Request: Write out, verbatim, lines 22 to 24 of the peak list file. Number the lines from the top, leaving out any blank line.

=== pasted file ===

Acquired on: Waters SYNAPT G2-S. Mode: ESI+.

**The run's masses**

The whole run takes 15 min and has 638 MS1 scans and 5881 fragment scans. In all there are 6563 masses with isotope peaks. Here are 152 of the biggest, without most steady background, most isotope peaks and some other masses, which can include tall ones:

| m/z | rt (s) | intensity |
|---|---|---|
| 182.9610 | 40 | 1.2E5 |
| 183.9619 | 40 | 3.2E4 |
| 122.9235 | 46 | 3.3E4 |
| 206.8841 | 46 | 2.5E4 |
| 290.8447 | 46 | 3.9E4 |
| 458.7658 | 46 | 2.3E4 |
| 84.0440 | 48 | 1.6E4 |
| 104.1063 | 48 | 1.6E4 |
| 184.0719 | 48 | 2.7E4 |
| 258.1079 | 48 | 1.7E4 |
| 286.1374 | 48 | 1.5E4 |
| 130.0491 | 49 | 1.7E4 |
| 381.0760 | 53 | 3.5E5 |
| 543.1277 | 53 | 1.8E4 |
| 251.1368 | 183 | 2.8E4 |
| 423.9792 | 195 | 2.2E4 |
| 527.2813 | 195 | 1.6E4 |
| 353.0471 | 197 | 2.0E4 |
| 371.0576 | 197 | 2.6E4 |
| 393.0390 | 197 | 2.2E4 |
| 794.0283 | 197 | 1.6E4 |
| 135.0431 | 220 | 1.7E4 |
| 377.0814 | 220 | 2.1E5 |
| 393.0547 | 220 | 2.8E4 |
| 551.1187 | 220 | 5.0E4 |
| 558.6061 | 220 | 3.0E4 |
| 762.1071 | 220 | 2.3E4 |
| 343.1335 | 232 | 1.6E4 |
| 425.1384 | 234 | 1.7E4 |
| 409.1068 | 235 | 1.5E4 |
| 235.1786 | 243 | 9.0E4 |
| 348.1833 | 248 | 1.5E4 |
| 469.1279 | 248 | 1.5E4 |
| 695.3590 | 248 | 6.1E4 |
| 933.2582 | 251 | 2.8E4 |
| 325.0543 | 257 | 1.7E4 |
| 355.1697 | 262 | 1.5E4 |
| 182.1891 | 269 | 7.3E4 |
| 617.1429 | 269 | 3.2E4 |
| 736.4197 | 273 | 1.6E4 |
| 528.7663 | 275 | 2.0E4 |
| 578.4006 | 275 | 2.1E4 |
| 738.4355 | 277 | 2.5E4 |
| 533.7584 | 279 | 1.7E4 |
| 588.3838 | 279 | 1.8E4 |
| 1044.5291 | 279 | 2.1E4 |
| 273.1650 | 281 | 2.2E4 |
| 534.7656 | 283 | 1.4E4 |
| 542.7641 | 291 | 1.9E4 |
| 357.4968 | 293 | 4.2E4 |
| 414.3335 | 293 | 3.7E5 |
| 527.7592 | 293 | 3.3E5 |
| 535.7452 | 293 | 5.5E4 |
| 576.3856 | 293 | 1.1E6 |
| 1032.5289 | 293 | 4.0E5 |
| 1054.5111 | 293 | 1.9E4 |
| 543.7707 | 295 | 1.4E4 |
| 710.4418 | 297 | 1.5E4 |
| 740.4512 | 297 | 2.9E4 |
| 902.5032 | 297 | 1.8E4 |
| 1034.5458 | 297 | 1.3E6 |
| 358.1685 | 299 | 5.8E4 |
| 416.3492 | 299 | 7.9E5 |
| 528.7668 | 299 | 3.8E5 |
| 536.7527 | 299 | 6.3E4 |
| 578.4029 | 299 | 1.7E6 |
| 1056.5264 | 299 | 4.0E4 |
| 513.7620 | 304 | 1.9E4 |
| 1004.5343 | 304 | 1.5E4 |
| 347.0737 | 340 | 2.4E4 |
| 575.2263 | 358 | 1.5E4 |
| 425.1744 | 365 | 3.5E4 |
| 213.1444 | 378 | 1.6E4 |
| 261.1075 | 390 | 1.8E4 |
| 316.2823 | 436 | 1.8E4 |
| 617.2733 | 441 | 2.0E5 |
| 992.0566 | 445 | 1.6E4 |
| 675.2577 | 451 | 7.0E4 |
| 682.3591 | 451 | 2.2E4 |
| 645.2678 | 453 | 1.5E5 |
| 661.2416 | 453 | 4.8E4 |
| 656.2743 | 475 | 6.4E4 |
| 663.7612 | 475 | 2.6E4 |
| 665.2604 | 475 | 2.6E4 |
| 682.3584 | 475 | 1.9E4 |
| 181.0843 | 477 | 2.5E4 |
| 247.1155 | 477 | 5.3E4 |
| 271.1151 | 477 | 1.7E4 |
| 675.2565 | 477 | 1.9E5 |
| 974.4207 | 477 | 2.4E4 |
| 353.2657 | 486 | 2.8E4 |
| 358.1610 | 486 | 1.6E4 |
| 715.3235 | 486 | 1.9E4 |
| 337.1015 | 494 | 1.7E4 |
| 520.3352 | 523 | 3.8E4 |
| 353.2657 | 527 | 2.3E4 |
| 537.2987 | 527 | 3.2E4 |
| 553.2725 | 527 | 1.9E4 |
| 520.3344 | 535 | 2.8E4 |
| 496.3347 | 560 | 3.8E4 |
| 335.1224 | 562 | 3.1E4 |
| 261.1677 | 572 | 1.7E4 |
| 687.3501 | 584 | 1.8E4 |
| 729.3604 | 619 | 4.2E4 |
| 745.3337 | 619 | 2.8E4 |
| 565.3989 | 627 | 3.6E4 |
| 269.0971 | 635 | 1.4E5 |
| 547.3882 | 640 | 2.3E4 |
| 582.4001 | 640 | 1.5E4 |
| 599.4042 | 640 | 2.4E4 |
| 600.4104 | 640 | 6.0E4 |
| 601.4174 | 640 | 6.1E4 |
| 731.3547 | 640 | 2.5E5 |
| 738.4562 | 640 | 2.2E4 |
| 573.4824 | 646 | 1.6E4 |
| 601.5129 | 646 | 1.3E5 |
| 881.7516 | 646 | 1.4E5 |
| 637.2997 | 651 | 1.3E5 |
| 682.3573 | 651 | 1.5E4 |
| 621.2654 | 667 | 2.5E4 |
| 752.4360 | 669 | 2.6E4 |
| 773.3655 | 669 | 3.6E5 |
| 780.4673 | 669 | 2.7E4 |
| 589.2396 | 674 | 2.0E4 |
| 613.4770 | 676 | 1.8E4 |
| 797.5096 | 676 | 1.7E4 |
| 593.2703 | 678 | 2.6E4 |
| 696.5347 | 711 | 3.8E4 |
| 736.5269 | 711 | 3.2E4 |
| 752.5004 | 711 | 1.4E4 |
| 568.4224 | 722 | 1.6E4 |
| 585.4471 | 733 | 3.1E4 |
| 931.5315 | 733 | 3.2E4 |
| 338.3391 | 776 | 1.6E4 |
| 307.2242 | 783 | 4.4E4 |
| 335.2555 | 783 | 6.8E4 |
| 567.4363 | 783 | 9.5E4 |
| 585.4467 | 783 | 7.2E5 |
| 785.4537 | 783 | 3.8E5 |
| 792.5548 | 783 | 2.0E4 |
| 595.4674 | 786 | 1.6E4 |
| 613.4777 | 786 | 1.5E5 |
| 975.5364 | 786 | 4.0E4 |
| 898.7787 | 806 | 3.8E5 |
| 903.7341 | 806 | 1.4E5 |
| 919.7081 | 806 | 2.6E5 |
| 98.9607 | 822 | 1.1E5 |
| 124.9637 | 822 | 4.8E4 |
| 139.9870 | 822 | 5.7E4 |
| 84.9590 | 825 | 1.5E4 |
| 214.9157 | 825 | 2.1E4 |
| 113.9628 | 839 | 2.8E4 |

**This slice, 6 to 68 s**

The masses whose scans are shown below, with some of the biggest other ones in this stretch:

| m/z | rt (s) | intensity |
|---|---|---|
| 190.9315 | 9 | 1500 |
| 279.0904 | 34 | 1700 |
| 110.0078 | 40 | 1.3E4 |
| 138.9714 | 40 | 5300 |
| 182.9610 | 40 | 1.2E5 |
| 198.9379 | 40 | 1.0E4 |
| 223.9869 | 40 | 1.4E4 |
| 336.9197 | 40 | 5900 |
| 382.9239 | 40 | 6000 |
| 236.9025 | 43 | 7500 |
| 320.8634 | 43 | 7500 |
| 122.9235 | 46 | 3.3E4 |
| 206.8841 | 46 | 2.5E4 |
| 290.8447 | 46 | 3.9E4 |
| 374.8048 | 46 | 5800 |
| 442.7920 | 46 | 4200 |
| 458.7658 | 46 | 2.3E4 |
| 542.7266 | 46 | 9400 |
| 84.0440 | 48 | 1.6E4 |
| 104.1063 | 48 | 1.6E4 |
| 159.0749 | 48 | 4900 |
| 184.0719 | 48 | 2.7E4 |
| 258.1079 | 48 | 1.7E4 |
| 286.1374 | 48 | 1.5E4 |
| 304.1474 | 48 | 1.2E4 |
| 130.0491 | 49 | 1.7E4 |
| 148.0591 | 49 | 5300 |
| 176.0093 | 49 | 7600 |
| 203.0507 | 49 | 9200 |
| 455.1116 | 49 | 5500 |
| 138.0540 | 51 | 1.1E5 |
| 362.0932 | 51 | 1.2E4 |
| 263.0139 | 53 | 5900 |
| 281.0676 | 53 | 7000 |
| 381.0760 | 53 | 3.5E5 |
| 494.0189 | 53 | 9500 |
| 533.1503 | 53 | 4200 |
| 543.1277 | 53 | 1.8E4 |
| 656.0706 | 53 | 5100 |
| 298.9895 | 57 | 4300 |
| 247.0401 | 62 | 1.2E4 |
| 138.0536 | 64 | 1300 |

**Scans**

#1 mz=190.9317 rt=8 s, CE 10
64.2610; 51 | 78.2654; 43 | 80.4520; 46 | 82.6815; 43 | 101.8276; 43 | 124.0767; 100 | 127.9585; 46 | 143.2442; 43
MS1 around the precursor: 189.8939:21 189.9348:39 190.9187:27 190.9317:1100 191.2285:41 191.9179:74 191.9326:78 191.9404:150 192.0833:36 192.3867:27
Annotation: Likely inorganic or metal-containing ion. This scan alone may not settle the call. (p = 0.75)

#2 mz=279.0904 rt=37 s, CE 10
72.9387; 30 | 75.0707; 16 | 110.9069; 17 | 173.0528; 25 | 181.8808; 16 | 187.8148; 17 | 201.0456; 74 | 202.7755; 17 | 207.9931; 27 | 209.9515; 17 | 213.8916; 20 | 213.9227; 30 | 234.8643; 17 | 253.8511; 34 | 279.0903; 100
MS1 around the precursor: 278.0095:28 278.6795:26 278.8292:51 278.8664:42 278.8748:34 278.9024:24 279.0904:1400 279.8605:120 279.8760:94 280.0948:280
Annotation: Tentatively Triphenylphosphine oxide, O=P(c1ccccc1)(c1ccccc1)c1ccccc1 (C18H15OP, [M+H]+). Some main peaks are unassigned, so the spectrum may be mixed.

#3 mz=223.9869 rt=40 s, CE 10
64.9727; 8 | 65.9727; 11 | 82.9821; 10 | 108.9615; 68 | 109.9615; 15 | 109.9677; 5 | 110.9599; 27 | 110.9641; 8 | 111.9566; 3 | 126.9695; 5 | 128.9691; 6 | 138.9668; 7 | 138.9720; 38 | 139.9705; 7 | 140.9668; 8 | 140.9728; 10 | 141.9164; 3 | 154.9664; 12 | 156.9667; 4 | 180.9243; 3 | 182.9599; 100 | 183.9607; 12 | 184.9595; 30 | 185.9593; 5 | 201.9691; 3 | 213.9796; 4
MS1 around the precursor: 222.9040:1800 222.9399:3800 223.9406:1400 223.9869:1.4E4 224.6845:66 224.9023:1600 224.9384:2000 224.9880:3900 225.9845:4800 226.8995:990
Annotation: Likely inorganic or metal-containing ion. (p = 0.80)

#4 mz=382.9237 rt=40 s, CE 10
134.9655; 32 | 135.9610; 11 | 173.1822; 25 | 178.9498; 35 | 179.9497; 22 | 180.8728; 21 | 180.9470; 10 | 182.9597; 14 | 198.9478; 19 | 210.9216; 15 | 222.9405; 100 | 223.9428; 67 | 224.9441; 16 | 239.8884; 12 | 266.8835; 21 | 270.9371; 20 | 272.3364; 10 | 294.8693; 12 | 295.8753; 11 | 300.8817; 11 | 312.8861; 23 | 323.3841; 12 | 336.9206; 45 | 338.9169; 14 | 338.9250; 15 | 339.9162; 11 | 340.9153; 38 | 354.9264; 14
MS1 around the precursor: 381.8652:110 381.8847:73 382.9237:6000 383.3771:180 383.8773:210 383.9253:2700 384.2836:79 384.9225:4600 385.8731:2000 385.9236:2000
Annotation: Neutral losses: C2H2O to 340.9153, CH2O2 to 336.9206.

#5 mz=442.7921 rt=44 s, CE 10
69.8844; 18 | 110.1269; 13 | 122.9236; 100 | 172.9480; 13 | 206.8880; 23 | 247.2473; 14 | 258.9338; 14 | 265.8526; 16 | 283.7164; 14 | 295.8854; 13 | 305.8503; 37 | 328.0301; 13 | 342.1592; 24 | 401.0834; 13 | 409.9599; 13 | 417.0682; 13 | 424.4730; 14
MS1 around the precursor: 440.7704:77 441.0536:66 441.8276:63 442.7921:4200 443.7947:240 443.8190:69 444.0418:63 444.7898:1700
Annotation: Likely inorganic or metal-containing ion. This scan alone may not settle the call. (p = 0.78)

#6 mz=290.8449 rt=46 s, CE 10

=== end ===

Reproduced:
| 527.2813 | 195 | 1.6E4 |
| 353.0471 | 197 | 2.0E4 |
| 371.0576 | 197 | 2.6E4 |